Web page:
In my office, above my monitor, on a pinboard, I have a wearable graveyard. Hanging helplessly by individual thumbtacks are the various fitness trackers and smartwatches that I’ve bought, used, and decided I could live without.
It took me a long, long time to understand the point of a smartwatch. While some of them offered glimpses of how strapping a tiny computer on my wrist could change my daily routine for the better, none did so regularly enough to become an essential part of my life.
In less than a week of wearing it, the Apple Watch has become that essential accessory, doing what the others failed to. But the reason it has been able to conquer me in a way its competitors haven’t has less to do with Apple than I would have guessed.
When UPS dropped off my Apple Watch on April 24 I unboxed the device expecting to fall in love with it in the same way I fell in love with my first iPhone. I expected to marvel at the craftsmanship, to be astounded by the build quality and feel as though my considerable investment was well spent.
The Watch is indeed a tiny but impressive piece of tech. Everything about it, from perfectly smooth roll of the crown to the expertly contoured band, embodies “premium.” Even the box that it comes in is thick and heavy, making it feel important and expensive before you even open it.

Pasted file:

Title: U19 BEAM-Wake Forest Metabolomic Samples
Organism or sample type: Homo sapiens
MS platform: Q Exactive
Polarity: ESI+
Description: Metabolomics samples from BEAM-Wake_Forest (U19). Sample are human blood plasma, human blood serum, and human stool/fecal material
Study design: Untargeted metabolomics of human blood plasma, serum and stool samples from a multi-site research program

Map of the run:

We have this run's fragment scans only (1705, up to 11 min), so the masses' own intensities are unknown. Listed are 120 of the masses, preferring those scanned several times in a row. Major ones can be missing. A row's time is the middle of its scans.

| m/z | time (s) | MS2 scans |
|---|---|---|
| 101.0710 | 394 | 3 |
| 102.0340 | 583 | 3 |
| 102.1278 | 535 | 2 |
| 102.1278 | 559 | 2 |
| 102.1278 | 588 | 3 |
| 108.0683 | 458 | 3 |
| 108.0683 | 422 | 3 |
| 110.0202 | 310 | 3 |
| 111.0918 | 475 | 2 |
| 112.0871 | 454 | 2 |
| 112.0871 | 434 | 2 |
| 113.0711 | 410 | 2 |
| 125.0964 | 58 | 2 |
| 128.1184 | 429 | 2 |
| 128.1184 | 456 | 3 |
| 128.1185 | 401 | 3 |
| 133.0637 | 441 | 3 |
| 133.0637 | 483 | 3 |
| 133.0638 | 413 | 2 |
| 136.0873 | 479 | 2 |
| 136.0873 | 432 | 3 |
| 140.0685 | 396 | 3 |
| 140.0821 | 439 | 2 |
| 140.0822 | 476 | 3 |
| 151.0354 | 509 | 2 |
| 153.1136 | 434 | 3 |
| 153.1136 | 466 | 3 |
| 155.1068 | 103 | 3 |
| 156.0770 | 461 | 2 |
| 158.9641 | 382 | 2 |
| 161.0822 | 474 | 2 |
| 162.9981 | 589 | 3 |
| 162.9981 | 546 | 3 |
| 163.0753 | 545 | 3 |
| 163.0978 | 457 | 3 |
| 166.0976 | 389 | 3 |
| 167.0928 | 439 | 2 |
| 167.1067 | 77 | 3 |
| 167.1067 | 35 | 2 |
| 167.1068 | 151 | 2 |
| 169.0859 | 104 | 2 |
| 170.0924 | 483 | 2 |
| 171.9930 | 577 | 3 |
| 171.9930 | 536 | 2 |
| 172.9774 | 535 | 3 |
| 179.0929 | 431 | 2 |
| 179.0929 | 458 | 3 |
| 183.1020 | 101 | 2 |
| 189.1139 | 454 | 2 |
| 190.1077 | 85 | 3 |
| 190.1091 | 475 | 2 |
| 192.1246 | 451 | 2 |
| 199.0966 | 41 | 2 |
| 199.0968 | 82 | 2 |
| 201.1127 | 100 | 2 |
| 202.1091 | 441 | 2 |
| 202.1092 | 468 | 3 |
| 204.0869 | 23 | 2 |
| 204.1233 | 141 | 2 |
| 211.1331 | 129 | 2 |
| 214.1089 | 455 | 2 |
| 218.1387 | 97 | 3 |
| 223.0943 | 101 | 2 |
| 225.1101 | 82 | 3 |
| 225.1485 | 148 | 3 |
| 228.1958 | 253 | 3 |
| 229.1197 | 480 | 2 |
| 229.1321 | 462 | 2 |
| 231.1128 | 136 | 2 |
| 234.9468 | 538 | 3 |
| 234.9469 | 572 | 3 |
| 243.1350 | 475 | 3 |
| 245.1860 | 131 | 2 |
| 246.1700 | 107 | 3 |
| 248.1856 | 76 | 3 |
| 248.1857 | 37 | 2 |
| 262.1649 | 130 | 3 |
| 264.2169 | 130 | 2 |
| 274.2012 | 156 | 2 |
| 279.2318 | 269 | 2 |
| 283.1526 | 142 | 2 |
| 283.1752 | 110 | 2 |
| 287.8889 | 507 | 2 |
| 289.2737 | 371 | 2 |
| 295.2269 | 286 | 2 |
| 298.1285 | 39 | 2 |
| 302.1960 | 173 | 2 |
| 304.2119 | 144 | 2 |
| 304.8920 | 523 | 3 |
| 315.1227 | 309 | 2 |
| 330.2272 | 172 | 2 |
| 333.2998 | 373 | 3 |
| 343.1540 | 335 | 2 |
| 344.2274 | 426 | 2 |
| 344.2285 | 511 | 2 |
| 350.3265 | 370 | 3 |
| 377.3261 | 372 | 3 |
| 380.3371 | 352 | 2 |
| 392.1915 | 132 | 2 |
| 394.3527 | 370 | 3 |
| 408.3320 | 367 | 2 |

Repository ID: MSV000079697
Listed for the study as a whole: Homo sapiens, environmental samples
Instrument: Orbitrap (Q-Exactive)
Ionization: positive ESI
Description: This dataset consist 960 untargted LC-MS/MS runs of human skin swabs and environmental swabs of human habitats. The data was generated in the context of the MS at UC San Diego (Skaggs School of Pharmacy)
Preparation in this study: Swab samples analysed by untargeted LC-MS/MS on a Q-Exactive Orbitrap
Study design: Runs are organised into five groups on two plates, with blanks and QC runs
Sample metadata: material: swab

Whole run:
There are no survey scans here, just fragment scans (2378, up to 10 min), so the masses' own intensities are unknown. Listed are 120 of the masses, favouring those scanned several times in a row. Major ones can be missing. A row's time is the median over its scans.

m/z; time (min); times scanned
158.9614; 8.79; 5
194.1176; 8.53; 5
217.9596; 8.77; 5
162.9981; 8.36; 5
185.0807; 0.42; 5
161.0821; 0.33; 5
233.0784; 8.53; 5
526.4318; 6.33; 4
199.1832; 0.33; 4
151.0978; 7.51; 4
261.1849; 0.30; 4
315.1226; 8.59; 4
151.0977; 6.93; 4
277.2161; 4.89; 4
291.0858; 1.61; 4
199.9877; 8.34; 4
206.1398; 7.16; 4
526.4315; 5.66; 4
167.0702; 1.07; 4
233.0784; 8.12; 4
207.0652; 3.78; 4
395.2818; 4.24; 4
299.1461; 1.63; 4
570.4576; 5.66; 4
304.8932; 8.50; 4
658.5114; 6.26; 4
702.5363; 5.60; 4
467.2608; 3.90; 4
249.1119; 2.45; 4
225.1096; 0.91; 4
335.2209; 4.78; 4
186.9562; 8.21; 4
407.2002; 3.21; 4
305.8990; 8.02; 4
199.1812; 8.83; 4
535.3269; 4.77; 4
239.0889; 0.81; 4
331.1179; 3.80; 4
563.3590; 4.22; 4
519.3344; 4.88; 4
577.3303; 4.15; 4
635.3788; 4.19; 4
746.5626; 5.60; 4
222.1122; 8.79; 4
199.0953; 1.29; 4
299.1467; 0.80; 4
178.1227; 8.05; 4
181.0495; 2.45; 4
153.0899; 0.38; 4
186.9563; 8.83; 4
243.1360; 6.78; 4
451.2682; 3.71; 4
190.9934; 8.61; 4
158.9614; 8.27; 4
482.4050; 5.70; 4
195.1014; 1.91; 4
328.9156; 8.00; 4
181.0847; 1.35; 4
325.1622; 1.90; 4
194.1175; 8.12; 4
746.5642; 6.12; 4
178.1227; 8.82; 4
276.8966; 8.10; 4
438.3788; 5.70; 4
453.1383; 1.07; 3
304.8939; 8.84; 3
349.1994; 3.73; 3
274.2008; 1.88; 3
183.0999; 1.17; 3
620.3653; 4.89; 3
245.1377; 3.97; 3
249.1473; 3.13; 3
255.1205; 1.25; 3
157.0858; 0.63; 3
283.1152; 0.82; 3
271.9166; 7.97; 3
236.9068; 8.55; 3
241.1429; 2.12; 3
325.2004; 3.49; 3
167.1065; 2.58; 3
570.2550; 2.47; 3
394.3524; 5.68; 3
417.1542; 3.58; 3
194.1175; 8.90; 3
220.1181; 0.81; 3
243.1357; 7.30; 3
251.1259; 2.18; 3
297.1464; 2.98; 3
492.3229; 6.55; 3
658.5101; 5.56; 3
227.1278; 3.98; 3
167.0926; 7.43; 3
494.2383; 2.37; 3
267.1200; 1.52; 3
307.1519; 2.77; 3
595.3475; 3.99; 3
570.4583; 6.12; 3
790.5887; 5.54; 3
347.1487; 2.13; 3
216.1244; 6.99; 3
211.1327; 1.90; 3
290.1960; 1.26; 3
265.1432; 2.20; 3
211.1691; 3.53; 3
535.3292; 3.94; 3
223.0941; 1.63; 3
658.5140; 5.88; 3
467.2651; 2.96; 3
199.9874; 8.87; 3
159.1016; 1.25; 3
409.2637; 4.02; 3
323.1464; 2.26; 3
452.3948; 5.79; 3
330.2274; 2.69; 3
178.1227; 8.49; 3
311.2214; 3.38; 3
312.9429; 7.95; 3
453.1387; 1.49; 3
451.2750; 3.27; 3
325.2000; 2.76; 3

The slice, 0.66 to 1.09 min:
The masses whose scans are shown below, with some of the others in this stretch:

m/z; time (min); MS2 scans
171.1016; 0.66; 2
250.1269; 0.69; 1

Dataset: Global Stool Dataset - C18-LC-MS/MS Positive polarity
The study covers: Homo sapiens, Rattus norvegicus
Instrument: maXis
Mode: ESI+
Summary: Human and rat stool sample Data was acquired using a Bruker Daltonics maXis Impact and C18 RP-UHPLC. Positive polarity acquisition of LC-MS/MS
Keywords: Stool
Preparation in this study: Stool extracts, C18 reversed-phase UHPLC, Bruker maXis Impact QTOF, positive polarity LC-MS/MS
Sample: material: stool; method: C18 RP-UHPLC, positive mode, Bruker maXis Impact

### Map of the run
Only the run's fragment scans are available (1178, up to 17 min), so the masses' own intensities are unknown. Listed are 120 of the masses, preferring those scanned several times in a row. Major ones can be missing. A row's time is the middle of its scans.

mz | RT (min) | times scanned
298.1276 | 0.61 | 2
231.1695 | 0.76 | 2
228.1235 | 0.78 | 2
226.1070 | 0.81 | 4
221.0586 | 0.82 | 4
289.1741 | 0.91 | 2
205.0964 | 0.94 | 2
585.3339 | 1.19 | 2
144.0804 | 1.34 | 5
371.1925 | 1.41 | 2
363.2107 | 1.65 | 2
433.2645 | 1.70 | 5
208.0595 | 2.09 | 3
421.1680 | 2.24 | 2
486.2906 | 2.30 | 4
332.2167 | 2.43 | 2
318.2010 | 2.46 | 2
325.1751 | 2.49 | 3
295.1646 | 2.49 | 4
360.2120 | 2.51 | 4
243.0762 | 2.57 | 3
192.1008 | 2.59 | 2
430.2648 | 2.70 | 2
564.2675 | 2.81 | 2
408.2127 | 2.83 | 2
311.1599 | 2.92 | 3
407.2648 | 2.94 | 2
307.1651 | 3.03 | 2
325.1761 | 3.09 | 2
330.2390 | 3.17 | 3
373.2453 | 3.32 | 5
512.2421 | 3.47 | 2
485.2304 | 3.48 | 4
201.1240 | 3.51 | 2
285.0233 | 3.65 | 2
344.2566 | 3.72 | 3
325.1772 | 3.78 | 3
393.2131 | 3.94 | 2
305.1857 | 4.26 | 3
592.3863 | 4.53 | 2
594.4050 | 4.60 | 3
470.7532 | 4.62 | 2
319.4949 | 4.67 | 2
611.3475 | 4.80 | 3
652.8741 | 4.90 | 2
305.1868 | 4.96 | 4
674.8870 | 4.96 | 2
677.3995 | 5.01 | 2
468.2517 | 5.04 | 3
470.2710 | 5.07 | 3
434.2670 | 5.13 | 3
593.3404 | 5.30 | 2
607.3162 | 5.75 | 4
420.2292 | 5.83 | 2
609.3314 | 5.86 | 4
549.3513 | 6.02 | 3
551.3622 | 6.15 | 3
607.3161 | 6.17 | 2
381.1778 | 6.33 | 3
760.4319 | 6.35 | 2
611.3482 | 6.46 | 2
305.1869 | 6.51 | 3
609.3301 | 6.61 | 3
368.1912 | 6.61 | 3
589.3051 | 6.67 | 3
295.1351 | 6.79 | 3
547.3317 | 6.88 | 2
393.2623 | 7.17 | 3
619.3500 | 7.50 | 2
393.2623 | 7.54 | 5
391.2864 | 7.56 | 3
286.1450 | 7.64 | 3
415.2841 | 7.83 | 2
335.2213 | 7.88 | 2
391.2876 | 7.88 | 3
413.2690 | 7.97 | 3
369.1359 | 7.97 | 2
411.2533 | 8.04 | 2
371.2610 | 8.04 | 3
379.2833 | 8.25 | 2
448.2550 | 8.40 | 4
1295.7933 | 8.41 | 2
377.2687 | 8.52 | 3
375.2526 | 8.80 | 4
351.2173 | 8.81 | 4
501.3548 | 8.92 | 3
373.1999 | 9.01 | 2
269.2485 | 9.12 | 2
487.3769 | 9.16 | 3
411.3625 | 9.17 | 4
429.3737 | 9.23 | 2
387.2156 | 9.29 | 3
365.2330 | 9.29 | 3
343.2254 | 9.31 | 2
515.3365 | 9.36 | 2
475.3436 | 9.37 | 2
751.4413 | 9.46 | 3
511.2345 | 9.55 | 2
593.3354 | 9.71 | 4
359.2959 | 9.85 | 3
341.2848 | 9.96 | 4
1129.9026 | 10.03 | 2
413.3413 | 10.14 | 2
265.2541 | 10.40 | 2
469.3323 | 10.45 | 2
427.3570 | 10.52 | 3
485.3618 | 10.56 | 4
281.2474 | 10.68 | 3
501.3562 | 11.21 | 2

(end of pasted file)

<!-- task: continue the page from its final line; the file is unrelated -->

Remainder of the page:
This is all part of Apple’s mastery of presentation, and it works flawlessly no matter how many times you’ve torn open a new Apple product.
It was exactly what I expected.
But presentation can only carry you so far, and what happens when you hit the power button is what ultimately matters most. With the Apple Watch, despite watching hours of Apple’s videos on its various built-in functions, I had no idea what I was going to use it for. In short, turning it on was exactly like the first time I powered up every other smartwatch I’ve owned.
Smart watches, dumb software
With the Pebble, Android Wear, and Microsoft Band, we’ve come to expect smartwatches to be nothing more than a tiny second screen for our smartphones—almost as though we’ve chipped off a chunk of our larger displays and strapped it to our wrists. Most are just a notification window with a few extra features and sensors to make them appear to be something they’re truly not.
When a device like the Microsoft Band or Moto 360 claims to have “apps” it’s a bit like saying that a LeapFrog tablet has apps. Yes, technically I suppose they are individual software applications, and therefore the marketing departments can take full advantage of whatever buzzwords they choose, but by that definition the TI-86 calculator I used in college also had apps.
Smartwatch apps… no, seriously
When you sync an Apple Watch with an iPhone for the first time it takes a considerable amount of time to perform its setup tasks. At first I was a bit confused by this, but once it completed its work and let me poke around for the first time I realized why it taken so long: It was syncing all my watch-compatible iPhone apps so I could use them right out of the gate.
This is the precise moment when the Apple Watch separated itself from every other smartwatch I’ve owned. Instead of presenting a platform and tools for me to use and, hopefully, become so attached to that I would want to wear it every day, the Apple Watch made its case immediately.